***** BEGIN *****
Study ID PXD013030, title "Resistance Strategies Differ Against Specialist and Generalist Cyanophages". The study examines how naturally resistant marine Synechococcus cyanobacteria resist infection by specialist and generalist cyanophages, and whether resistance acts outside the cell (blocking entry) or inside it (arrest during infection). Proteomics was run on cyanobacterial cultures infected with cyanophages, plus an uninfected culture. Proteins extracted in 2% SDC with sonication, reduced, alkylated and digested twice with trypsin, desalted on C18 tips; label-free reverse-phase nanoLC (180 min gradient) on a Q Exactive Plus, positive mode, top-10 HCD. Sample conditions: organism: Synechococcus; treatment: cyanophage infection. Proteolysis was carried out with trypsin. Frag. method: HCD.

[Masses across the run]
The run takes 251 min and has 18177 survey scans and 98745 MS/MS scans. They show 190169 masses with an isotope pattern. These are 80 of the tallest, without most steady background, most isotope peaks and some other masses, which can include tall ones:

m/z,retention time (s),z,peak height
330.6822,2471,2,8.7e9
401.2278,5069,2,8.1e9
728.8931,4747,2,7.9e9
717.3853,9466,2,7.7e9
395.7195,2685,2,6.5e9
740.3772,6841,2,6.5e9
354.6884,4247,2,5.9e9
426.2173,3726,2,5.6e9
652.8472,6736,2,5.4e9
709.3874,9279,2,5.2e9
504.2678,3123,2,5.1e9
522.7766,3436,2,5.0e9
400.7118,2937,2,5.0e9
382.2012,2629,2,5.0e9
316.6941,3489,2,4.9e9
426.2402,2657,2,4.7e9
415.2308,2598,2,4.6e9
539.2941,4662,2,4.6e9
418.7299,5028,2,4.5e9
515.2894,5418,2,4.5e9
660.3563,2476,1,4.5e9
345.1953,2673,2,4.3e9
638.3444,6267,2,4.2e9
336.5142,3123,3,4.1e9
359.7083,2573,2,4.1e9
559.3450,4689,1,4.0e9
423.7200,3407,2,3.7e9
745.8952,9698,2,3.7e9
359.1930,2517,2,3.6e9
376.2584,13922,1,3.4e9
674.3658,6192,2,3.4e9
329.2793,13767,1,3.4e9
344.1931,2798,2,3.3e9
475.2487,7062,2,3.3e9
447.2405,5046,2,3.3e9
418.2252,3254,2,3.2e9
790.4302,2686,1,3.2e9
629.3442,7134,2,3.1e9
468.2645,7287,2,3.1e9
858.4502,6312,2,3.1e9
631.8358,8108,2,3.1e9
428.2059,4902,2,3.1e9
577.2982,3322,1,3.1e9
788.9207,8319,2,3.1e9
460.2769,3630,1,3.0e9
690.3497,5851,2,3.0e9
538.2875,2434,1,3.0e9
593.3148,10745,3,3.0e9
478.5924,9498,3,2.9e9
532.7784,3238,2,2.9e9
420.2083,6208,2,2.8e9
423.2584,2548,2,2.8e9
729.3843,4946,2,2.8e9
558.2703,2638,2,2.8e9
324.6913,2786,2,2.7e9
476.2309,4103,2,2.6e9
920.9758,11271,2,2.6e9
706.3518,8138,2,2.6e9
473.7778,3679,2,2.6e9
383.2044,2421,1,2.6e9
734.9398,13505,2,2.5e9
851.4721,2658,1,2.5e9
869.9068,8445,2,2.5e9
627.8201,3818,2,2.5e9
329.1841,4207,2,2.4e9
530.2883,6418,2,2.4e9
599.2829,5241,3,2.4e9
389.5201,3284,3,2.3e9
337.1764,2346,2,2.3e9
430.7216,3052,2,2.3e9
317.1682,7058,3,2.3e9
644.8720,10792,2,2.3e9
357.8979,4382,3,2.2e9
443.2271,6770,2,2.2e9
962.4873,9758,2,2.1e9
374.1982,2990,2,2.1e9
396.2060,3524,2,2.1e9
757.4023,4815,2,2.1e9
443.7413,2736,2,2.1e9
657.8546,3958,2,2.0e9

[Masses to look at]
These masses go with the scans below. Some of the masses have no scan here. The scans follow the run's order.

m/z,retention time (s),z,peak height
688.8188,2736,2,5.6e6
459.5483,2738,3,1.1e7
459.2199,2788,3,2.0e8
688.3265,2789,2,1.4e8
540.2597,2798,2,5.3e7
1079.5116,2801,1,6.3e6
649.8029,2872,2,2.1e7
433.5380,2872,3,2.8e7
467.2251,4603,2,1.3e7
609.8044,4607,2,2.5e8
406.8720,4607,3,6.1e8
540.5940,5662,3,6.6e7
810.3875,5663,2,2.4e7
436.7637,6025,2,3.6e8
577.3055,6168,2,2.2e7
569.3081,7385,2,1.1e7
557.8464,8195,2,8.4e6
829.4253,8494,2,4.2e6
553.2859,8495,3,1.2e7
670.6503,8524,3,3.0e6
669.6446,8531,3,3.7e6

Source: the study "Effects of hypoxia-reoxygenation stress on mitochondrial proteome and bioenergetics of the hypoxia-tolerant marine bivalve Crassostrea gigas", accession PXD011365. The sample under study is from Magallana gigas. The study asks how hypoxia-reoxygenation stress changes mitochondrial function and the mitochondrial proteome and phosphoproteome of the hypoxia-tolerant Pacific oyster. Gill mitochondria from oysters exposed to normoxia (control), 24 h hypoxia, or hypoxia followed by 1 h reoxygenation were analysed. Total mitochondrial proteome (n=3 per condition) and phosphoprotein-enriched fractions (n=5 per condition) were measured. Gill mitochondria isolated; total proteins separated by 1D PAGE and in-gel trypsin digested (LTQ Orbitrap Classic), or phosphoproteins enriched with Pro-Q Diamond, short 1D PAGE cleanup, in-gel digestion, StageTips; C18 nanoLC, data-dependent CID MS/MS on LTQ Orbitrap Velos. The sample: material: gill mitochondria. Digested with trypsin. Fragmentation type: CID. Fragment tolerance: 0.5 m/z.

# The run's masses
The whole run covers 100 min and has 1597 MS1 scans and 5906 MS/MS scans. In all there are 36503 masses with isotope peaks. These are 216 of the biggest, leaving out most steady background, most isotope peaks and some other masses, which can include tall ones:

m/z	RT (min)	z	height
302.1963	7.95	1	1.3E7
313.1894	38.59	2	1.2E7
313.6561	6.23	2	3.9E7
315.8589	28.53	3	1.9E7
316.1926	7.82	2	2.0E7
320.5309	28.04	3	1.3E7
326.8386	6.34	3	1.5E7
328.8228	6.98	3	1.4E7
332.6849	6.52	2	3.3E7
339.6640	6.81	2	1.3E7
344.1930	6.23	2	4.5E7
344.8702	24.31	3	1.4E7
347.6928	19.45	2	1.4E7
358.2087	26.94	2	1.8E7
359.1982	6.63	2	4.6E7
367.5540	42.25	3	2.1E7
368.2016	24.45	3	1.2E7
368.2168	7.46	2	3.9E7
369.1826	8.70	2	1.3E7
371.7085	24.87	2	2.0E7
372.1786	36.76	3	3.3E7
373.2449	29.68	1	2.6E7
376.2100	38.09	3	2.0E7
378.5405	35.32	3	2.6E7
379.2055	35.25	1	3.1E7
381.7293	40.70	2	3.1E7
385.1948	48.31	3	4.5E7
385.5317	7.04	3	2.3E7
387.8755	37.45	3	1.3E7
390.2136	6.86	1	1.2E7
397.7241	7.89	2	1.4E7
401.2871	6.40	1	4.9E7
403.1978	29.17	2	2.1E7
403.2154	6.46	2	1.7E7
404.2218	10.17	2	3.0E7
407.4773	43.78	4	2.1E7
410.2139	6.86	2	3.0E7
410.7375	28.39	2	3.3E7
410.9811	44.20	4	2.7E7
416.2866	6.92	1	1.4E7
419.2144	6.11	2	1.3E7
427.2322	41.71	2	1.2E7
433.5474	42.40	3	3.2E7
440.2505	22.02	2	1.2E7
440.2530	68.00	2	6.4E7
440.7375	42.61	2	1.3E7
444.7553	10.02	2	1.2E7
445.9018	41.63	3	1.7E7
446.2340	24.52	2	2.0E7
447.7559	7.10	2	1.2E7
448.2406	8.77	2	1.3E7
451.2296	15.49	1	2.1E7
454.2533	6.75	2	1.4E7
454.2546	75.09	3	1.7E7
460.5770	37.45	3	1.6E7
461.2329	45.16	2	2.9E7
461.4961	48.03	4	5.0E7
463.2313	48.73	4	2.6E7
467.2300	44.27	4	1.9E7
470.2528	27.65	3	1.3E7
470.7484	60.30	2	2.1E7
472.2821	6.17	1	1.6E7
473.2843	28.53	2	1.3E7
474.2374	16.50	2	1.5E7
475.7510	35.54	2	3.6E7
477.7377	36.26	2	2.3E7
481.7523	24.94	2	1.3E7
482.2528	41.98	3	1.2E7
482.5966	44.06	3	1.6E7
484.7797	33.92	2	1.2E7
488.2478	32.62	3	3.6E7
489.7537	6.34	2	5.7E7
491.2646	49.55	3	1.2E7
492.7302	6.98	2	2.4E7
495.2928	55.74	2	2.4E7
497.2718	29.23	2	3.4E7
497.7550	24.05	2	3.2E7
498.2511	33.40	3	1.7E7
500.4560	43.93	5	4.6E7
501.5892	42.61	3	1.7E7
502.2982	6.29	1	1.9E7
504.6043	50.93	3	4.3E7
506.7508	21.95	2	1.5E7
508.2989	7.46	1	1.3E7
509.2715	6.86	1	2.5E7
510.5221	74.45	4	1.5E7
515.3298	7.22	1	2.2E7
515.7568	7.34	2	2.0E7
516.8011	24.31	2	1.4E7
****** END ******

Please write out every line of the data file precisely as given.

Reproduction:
Study ID PXD013030, title "Resistance Strategies Differ Against Specialist and Generalist Cyanophages". The study examines how naturally resistant marine Synechococcus cyanobacteria resist infection by specialist and generalist cyanophages, and whether resistance acts outside the cell (blocking entry) or inside it (arrest during infection). Proteomics was run on cyanobacterial cultures infected with cyanophages, plus an uninfected culture. Proteins extracted in 2% SDC with sonication, reduced, alkylated and digested twice with trypsin, desalted on C18 tips; label-free reverse-phase nanoLC (180 min gradient) on a Q Exactive Plus, positive mode, top-10 HCD. Sample conditions: organism: Synechococcus; treatment: cyanophage infection. Proteolysis was carried out with trypsin. Frag. method: HCD.

[Masses across the run]
The run takes 251 min and has 18177 survey scans and 98745 MS/MS scans. They show 190169 masses with an isotope pattern. These are 80 of the tallest, without most steady background, most isotope peaks and some other masses, which can include tall ones:

m/z,retention time (s),z,peak height
330.6822,2471,2,8.7e9
401.2278,5069,2,8.1e9
728.8931,4747,2,7.9e9
717.3853,9466,2,7.7e9
395.7195,2685,2,6.5e9
740.3772,6841,2,6.5e9
354.6884,4247,2,5.9e9
426.2173,3726,2,5.6e9
652.8472,6736,2,5.4e9
709.3874,9279,2,5.2e9
504.2678,3123,2,5.1e9
522.7766,3436,2,5.0e9
400.7118,2937,2,5.0e9
382.2012,2629,2,5.0e9
316.6941,3489,2,4.9e9
426.2402,2657,2,4.7e9
415.2308,2598,2,4.6e9
539.2941,4662,2,4.6e9
418.7299,5028,2,4.5e9
515.2894,5418,2,4.5e9
660.3563,2476,1,4.5e9
345.1953,2673,2,4.3e9
638.3444,6267,2,4.2e9
336.5142,3123,3,4.1e9
359.7083,2573,2,4.1e9
559.3450,4689,1,4.0e9
423.7200,3407,2,3.7e9
745.8952,9698,2,3.7e9
359.1930,2517,2,3.6e9
376.2584,13922,1,3.4e9
674.3658,6192,2,3.4e9
329.2793,13767,1,3.4e9
344.1931,2798,2,3.3e9
475.2487,7062,2,3.3e9
447.2405,5046,2,3.3e9
418.2252,3254,2,3.2e9
790.4302,2686,1,3.2e9
629.3442,7134,2,3.1e9
468.2645,7287,2,3.1e9
858.4502,6312,2,3.1e9
631.8358,8108,2,3.1e9
428.2059,4902,2,3.1e9
577.2982,3322,1,3.1e9
788.9207,8319,2,3.1e9
460.2769,3630,1,3.0e9
690.3497,5851,2,3.0e9
538.2875,2434,1,3.0e9
593.3148,10745,3,3.0e9
478.5924,9498,3,2.9e9
532.7784,3238,2,2.9e9
420.2083,6208,2,2.8e9
423.2584,2548,2,2.8e9
729.3843,4946,2,2.8e9
558.2703,2638,2,2.8e9
324.6913,2786,2,2.7e9
476.2309,4103,2,2.6e9
920.9758,11271,2,2.6e9
706.3518,8138,2,2.6e9
473.7778,3679,2,2.6e9
383.2044,2421,1,2.6e9
734.9398,13505,2,2.5e9
851.4721,2658,1,2.5e9
869.9068,8445,2,2.5e9
627.8201,3818,2,2.5e9
329.1841,4207,2,2.4e9
530.2883,6418,2,2.4e9
599.2829,5241,3,2.4e9
389.5201,3284,3,2.3e9
337.1764,2346,2,2.3e9
430.7216,3052,2,2.3e9
317.1682,7058,3,2.3e9
644.8720,10792,2,2.3e9
357.8979,4382,3,2.2e9
443.2271,6770,2,2.2e9
962.4873,9758,2,2.1e9
374.1982,2990,2,2.1e9
396.2060,3524,2,2.1e9
757.4023,4815,2,2.1e9
443.7413,2736,2,2.1e9
657.8546,3958,2,2.0e9

[Masses to look at]
These masses go with the scans below. Some of the masses have no scan here. The scans follow the run's order.

m/z,retention time (s),z,peak height
688.8188,2736,2,5.6e6
459.5483,2738,3,1.1e7
459.2199,2788,3,2.0e8
688.3265,2789,2,1.4e8
540.2597,2798,2,5.3e7
1079.5116,2801,1,6.3e6
649.8029,2872,2,2.1e7
433.5380,2872,3,2.8e7
467.2251,4603,2,1.3e7
609.8044,4607,2,2.5e8
406.8720,4607,3,6.1e8
540.5940,5662,3,6.6e7
810.3875,5663,2,2.4e7
436.7637,6025,2,3.6e8
577.3055,6168,2,2.2e7
569.3081,7385,2,1.1e7
557.8464,8195,2,8.4e6
829.4253,8494,2,4.2e6
553.2859,8495,3,1.2e7
670.6503,8524,3,3.0e6
669.6446,8531,3,3.7e6

Source: the study "Effects of hypoxia-reoxygenation stress on mitochondrial proteome and bioenergetics of the hypoxia-tolerant marine bivalve Crassostrea gigas", accession PXD011365. The sample under study is from Magallana gigas. The study asks how hypoxia-reoxygenation stress changes mitochondrial function and the mitochondrial proteome and phosphoproteome of the hypoxia-tolerant Pacific oyster. Gill mitochondria from oysters exposed to normoxia (control), 24 h hypoxia, or hypoxia followed by 1 h reoxygenation were analysed. Total mitochondrial proteome (n=3 per condition) and phosphoprotein-enriched fractions (n=5 per condition) were measured. Gill mitochondria isolated; total proteins separated by 1D PAGE and in-gel trypsin digested (LTQ Orbitrap Classic), or phosphoproteins enriched with Pro-Q Diamond, short 1D PAGE cleanup, in-gel digestion, StageTips; C18 nanoLC, data-dependent CID MS/MS on LTQ Orbitrap Velos. The sample: material: gill mitochondria. Digested with trypsin. Fragmentation type: CID. Fragment tolerance: 0.5 m/z.

# The run's masses
The whole run covers 100 min and has 1597 MS1 scans and 5906 MS/MS scans. In all there are 36503 masses with isotope peaks. These are 216 of the biggest, leaving out most steady background, most isotope peaks and some other masses, which can include tall ones:

m/z	RT (min)	z	height
302.1963	7.95	1	1.3E7
313.1894	38.59	2	1.2E7
313.6561	6.23	2	3.9E7
315.8589	28.53	3	1.9E7
316.1926	7.82	2	2.0E7
320.5309	28.04	3	1.3E7
326.8386	6.34	3	1.5E7
328.8228	6.98	3	1.4E7
332.6849	6.52	2	3.3E7
339.6640	6.81	2	1.3E7
344.1930	6.23	2	4.5E7
344.8702	24.31	3	1.4E7
347.6928	19.45	2	1.4E7
358.2087	26.94	2	1.8E7
359.1982	6.63	2	4.6E7
367.5540	42.25	3	2.1E7
368.2016	24.45	3	1.2E7
368.2168	7.46	2	3.9E7
369.1826	8.70	2	1.3E7
371.7085	24.87	2	2.0E7
372.1786	36.76	3	3.3E7
373.2449	29.68	1	2.6E7
376.2100	38.09	3	2.0E7
378.5405	35.32	3	2.6E7
379.2055	35.25	1	3.1E7
381.7293	40.70	2	3.1E7
385.1948	48.31	3	4.5E7
385.5317	7.04	3	2.3E7
387.8755	37.45	3	1.3E7
390.2136	6.86	1	1.2E7
397.7241	7.89	2	1.4E7
401.2871	6.40	1	4.9E7
403.1978	29.17	2	2.1E7
403.2154	6.46	2	1.7E7
404.2218	10.17	2	3.0E7
407.4773	43.78	4	2.1E7
410.2139	6.86	2	3.0E7
410.7375	28.39	2	3.3E7
410.9811	44.20	4	2.7E7
416.2866	6.92	1	1.4E7
419.2144	6.11	2	1.3E7
427.2322	41.71	2	1.2E7
433.5474	42.40	3	3.2E7
440.2505	22.02	2	1.2E7
440.2530	68.00	2	6.4E7
440.7375	42.61	2	1.3E7
444.7553	10.02	2	1.2E7
445.9018	41.63	3	1.7E7
446.2340	24.52	2	2.0E7
447.7559	7.10	2	1.2E7
448.2406	8.77	2	1.3E7
451.2296	15.49	1	2.1E7
454.2533	6.75	2	1.4E7
454.2546	75.09	3	1.7E7
460.5770	37.45	3	1.6E7
461.2329	45.16	2	2.9E7
461.4961	48.03	4	5.0E7
463.2313	48.73	4	2.6E7
467.2300	44.27	4	1.9E7
470.2528	27.65	3	1.3E7
470.7484	60.30	2	2.1E7
472.2821	6.17	1	1.6E7
473.2843	28.53	2	1.3E7
474.2374	16.50	2	1.5E7
475.7510	35.54	2	3.6E7
477.7377	36.26	2	2.3E7
481.7523	24.94	2	1.3E7
482.2528	41.98	3	1.2E7
482.5966	44.06	3	1.6E7
484.7797	33.92	2	1.2E7
488.2478	32.62	3	3.6E7
489.7537	6.34	2	5.7E7
491.2646	49.55	3	1.2E7
492.7302	6.98	2	2.4E7
495.2928	55.74	2	2.4E7
497.2718	29.23	2	3.4E7
497.7550	24.05	2	3.2E7
498.2511	33.40	3	1.7E7
500.4560	43.93	5	4.6E7
501.5892	42.61	3	1.7E7
502.2982	6.29	1	1.9E7
504.6043	50.93	3	4.3E7
506.7508	21.95	2	1.5E7
508.2989	7.46	1	1.3E7
509.2715	6.86	1	2.5E7
510.5221	74.45	4	1.5E7
515.3298	7.22	1	2.2E7
515.7568	7.34	2	2.0E7
516.8011	24.31	2	1.4E7